The cholera epidemic in Haiti is slowly spreading into new areas, mostly in the north of the country. The good news is that it doesn't seem to have taken hold in Port-au-Prince, the country’s densely populated capital.
As they track the disease's progress around the country, public health officials have launched a two-pronged education campaign using radio broadcasts and text messages to keep the epidemic out of the camps.
Education In The Camps
The Cahamega camp sprawls along a city street while trucks and cars rocket by on one side and planes land and take off on the other. The camp itself is a maze of tents, each separated by only a few feet.
It's as if you're walking through a field of giant mushrooms -- a dirt lane serves as "main street," and people who live there set up tables to sell food, whiskey and socks. A woman sits in a chair getting her hair done.
Farther along, a truck is pumping water into a huge bladder that serves as the camp's water supply. It's 20 feet square and 6 feet high.
Several radio producers who work for the International Organization for Migration, a group affiliated with the United Nations, are visiting the camp. They file into a tiny, makeshift theater with tarps thrown over scaffolding, and a dozen benches of rough planks.
A pack of curious kids crowds the benches and all eyes are on Jethro Sereme, a tall, good-looking student at a local university who stands in the front. The crowd is eager for something different from the humdrum of camp life.
Sereme grabs a microphone and starts talking about cholera. He works the crowd and is clearly enjoying the moment.
The migration organization works with the government's Ministry of Health to educate people about cholera. The appearance is being recorded and will be broadcast on 40 community radio stations. Since people in Haiti get most of their news from radio, it's one arm of the frantic campaign to keep the cholera epidemic that started to the north from coming here to these overcrowded camps.
Tracking The Epidemic With Cell Phones
Another effective communication method is the cell phone. Working with the country’s biggest cell phone carrier, the migration organization is tracking cell phone owners who live in the northern epidemic areas -- people who may carry the disease without knowing it.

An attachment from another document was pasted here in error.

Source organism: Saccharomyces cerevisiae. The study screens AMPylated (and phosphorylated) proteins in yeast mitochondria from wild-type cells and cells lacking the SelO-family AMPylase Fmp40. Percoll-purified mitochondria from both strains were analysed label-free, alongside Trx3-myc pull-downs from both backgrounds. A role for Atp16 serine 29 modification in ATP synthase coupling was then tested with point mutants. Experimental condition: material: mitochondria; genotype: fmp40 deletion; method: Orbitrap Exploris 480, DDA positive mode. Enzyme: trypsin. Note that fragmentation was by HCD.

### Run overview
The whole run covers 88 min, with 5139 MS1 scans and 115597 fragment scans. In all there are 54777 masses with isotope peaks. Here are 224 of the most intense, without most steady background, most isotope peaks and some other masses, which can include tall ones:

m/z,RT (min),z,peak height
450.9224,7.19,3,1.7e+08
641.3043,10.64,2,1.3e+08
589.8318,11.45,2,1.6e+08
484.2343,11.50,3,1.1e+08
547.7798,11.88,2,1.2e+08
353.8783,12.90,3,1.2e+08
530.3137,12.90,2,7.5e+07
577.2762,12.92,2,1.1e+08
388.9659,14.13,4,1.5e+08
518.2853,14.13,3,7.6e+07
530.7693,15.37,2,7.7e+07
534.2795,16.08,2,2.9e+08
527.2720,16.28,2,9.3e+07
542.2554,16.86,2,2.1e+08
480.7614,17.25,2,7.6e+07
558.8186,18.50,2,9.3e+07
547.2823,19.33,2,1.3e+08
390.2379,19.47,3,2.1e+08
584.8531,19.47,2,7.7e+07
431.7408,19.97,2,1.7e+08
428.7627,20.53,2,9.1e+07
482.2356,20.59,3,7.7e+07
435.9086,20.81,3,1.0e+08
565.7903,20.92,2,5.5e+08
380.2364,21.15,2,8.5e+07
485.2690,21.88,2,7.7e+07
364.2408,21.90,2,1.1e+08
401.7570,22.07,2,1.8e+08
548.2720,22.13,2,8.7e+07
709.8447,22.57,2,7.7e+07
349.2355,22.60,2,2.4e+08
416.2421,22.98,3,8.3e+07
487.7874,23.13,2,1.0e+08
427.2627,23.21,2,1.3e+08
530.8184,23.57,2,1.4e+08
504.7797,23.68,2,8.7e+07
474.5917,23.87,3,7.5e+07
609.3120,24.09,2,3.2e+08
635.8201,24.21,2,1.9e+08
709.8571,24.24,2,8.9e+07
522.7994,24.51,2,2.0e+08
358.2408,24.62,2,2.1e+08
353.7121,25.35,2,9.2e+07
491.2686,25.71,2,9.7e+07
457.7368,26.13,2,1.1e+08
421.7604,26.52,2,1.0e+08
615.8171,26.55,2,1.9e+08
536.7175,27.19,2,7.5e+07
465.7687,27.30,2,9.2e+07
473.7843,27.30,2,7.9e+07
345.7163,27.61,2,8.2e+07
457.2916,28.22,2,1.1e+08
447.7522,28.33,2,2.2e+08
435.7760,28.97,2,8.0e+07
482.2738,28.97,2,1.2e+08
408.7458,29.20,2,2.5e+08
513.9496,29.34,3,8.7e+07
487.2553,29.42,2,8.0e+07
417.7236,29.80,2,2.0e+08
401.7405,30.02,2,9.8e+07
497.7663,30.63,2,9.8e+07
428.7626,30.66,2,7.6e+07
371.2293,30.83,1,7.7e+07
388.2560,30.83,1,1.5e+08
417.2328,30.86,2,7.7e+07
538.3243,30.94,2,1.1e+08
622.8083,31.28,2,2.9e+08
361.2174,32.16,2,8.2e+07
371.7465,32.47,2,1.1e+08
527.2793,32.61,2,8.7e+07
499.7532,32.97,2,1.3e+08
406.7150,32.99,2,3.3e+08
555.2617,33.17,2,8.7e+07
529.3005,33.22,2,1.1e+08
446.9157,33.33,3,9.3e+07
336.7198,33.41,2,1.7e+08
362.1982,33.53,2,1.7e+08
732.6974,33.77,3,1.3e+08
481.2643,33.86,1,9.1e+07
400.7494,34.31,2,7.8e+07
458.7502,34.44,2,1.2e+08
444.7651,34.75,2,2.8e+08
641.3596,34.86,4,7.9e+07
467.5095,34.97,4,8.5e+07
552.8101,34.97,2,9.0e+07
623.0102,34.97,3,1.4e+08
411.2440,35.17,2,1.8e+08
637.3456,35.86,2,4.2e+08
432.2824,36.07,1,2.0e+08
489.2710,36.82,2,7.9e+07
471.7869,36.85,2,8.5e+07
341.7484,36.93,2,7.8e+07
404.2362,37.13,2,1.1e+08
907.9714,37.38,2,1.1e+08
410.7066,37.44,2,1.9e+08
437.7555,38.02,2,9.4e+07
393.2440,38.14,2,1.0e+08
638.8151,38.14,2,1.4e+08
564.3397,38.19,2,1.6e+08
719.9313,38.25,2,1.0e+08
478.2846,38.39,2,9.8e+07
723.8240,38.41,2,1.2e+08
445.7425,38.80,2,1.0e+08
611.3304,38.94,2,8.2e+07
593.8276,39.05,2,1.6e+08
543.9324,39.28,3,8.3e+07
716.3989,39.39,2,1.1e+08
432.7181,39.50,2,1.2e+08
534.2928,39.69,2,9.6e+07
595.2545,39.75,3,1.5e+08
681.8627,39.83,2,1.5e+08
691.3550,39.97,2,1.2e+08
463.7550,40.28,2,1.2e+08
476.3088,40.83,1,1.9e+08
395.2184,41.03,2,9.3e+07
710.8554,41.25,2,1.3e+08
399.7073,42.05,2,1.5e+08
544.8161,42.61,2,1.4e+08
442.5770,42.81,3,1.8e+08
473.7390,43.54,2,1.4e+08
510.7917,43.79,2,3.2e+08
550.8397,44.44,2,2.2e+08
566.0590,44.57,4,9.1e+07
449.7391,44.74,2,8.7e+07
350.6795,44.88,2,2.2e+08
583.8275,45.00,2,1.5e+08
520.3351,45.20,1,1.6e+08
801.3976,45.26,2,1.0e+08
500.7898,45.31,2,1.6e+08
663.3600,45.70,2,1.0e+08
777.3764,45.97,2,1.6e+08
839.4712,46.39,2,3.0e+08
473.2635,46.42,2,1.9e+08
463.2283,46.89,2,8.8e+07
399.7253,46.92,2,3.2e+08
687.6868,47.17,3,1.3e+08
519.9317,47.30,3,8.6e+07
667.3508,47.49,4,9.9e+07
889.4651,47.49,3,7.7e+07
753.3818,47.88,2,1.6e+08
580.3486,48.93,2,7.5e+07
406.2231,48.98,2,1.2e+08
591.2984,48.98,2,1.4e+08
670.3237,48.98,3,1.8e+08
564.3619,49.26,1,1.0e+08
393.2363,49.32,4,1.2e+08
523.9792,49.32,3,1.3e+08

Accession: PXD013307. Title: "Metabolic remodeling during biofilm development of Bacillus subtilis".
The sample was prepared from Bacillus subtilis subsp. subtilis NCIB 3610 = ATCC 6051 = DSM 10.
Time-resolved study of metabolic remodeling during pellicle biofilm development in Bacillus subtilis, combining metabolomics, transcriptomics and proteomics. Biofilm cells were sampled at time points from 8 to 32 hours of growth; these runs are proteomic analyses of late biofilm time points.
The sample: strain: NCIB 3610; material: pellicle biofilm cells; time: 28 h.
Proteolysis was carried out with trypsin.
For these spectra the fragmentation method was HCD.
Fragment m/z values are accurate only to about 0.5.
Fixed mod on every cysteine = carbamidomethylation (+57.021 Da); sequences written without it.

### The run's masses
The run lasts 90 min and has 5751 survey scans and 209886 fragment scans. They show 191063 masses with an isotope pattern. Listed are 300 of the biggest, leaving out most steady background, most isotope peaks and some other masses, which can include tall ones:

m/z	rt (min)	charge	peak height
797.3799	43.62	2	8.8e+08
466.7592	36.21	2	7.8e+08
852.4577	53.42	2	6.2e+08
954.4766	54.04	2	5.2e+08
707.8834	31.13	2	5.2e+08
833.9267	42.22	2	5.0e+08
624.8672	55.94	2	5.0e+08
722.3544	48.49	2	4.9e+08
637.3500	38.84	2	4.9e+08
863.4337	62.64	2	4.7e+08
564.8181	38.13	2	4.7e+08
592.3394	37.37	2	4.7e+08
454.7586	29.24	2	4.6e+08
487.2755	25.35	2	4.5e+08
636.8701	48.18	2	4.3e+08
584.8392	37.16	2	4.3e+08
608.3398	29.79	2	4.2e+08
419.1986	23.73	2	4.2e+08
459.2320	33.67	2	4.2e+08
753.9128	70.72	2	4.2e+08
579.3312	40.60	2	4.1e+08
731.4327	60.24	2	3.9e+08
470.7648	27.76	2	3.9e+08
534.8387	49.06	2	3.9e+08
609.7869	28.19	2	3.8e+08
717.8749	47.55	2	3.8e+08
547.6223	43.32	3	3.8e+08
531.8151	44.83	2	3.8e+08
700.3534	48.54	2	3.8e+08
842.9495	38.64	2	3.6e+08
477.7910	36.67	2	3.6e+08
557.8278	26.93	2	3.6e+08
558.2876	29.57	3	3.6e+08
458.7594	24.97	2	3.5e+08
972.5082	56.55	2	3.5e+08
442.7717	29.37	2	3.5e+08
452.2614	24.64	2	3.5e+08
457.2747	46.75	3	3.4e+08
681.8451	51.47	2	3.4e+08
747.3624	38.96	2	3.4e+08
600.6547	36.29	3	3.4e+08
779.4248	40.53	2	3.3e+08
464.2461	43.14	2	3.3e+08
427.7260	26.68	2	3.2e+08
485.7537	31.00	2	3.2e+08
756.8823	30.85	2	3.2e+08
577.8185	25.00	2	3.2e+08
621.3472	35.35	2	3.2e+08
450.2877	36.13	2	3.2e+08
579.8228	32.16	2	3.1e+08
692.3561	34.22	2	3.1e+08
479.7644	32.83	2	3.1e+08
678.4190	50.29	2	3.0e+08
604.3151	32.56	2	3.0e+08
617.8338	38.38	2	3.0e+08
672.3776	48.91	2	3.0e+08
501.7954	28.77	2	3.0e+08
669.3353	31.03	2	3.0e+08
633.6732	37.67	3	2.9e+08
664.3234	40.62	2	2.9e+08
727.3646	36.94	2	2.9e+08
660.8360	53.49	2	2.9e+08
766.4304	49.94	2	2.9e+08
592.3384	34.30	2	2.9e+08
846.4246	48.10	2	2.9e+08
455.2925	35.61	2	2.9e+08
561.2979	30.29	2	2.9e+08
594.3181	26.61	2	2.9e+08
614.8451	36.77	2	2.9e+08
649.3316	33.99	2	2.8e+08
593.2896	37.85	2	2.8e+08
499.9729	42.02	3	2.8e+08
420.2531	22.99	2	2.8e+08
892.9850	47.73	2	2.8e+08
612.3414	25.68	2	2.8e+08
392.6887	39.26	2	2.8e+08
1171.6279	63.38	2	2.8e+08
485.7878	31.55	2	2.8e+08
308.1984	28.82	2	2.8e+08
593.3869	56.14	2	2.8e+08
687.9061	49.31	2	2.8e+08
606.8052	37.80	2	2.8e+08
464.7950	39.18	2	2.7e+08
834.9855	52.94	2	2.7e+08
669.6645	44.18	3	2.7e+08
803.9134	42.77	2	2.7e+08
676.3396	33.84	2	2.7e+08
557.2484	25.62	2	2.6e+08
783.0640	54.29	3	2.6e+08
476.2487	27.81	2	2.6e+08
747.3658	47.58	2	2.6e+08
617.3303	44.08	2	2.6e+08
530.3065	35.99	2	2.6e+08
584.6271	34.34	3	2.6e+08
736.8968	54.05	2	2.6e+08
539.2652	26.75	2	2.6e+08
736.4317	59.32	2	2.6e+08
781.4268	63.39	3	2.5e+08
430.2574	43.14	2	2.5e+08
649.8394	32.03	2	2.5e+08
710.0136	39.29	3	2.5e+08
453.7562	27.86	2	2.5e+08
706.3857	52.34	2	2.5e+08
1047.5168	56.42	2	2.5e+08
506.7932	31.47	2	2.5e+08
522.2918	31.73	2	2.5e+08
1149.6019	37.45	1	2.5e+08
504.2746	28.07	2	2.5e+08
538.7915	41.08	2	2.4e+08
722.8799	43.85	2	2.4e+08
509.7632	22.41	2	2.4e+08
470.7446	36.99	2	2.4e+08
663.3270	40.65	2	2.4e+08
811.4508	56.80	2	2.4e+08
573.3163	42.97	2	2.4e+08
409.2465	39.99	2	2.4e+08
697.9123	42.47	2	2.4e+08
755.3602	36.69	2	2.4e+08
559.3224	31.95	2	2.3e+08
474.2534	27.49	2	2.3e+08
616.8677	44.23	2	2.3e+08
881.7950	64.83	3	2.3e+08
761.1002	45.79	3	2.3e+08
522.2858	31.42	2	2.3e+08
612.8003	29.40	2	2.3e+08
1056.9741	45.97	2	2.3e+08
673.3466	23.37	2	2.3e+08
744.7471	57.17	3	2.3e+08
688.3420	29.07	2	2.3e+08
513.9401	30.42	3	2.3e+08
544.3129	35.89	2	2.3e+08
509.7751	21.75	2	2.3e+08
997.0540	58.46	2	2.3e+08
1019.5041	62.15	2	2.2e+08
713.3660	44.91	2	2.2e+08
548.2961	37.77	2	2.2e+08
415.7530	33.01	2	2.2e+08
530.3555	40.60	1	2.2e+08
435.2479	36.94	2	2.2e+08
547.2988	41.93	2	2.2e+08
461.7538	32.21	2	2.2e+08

Leonard Doyle, the organization's communications director, is at the U.N.'s logistics center and pulls up an image on his computer screen.
"Here we see a map of Haiti showing, in particular, movements of people as tracked by their cell phones," Doyle says. "When people move around in any country in the world, their cell phones are triangulated between cell phone towers. That means the cell company can track them."
Tracking them gives health authorities an idea where the epidemic might spread, and where to send medical teams.
"You can not only tell how many people have left, but where they've gone to and when. And then the next step is contacting them," Doyle says. "So if this was a typhoid outbreak, these are the Typhoid Marys. And we’re trying to reach out to them in a digital fashion."
These people get a text message to call a number, where they'll hear about cholera prevention. They'll also get text messages about how to deal with the disease, should they become infected. Those messages are the jurisdiction of Sabina Carlson, one of the organization's community liaisons.
She reads one of the recent text messages: " 'Continue to breast feed young children even if they have diarrhea.' It's a message the Ministry of Public Health thought was very important to go out."
Cholera is new here, and many are fearful. A tent clinic for cholera that was under construction in Saint-Marc, to the north, was met with angry demonstrators who didn't want it in their community. It was dismantled.
Officials with the IOM say that's why education -- via radio and cell phone -- is so desperately needed. Cholera doesn't need to be a killer, they say, if people just know more about it.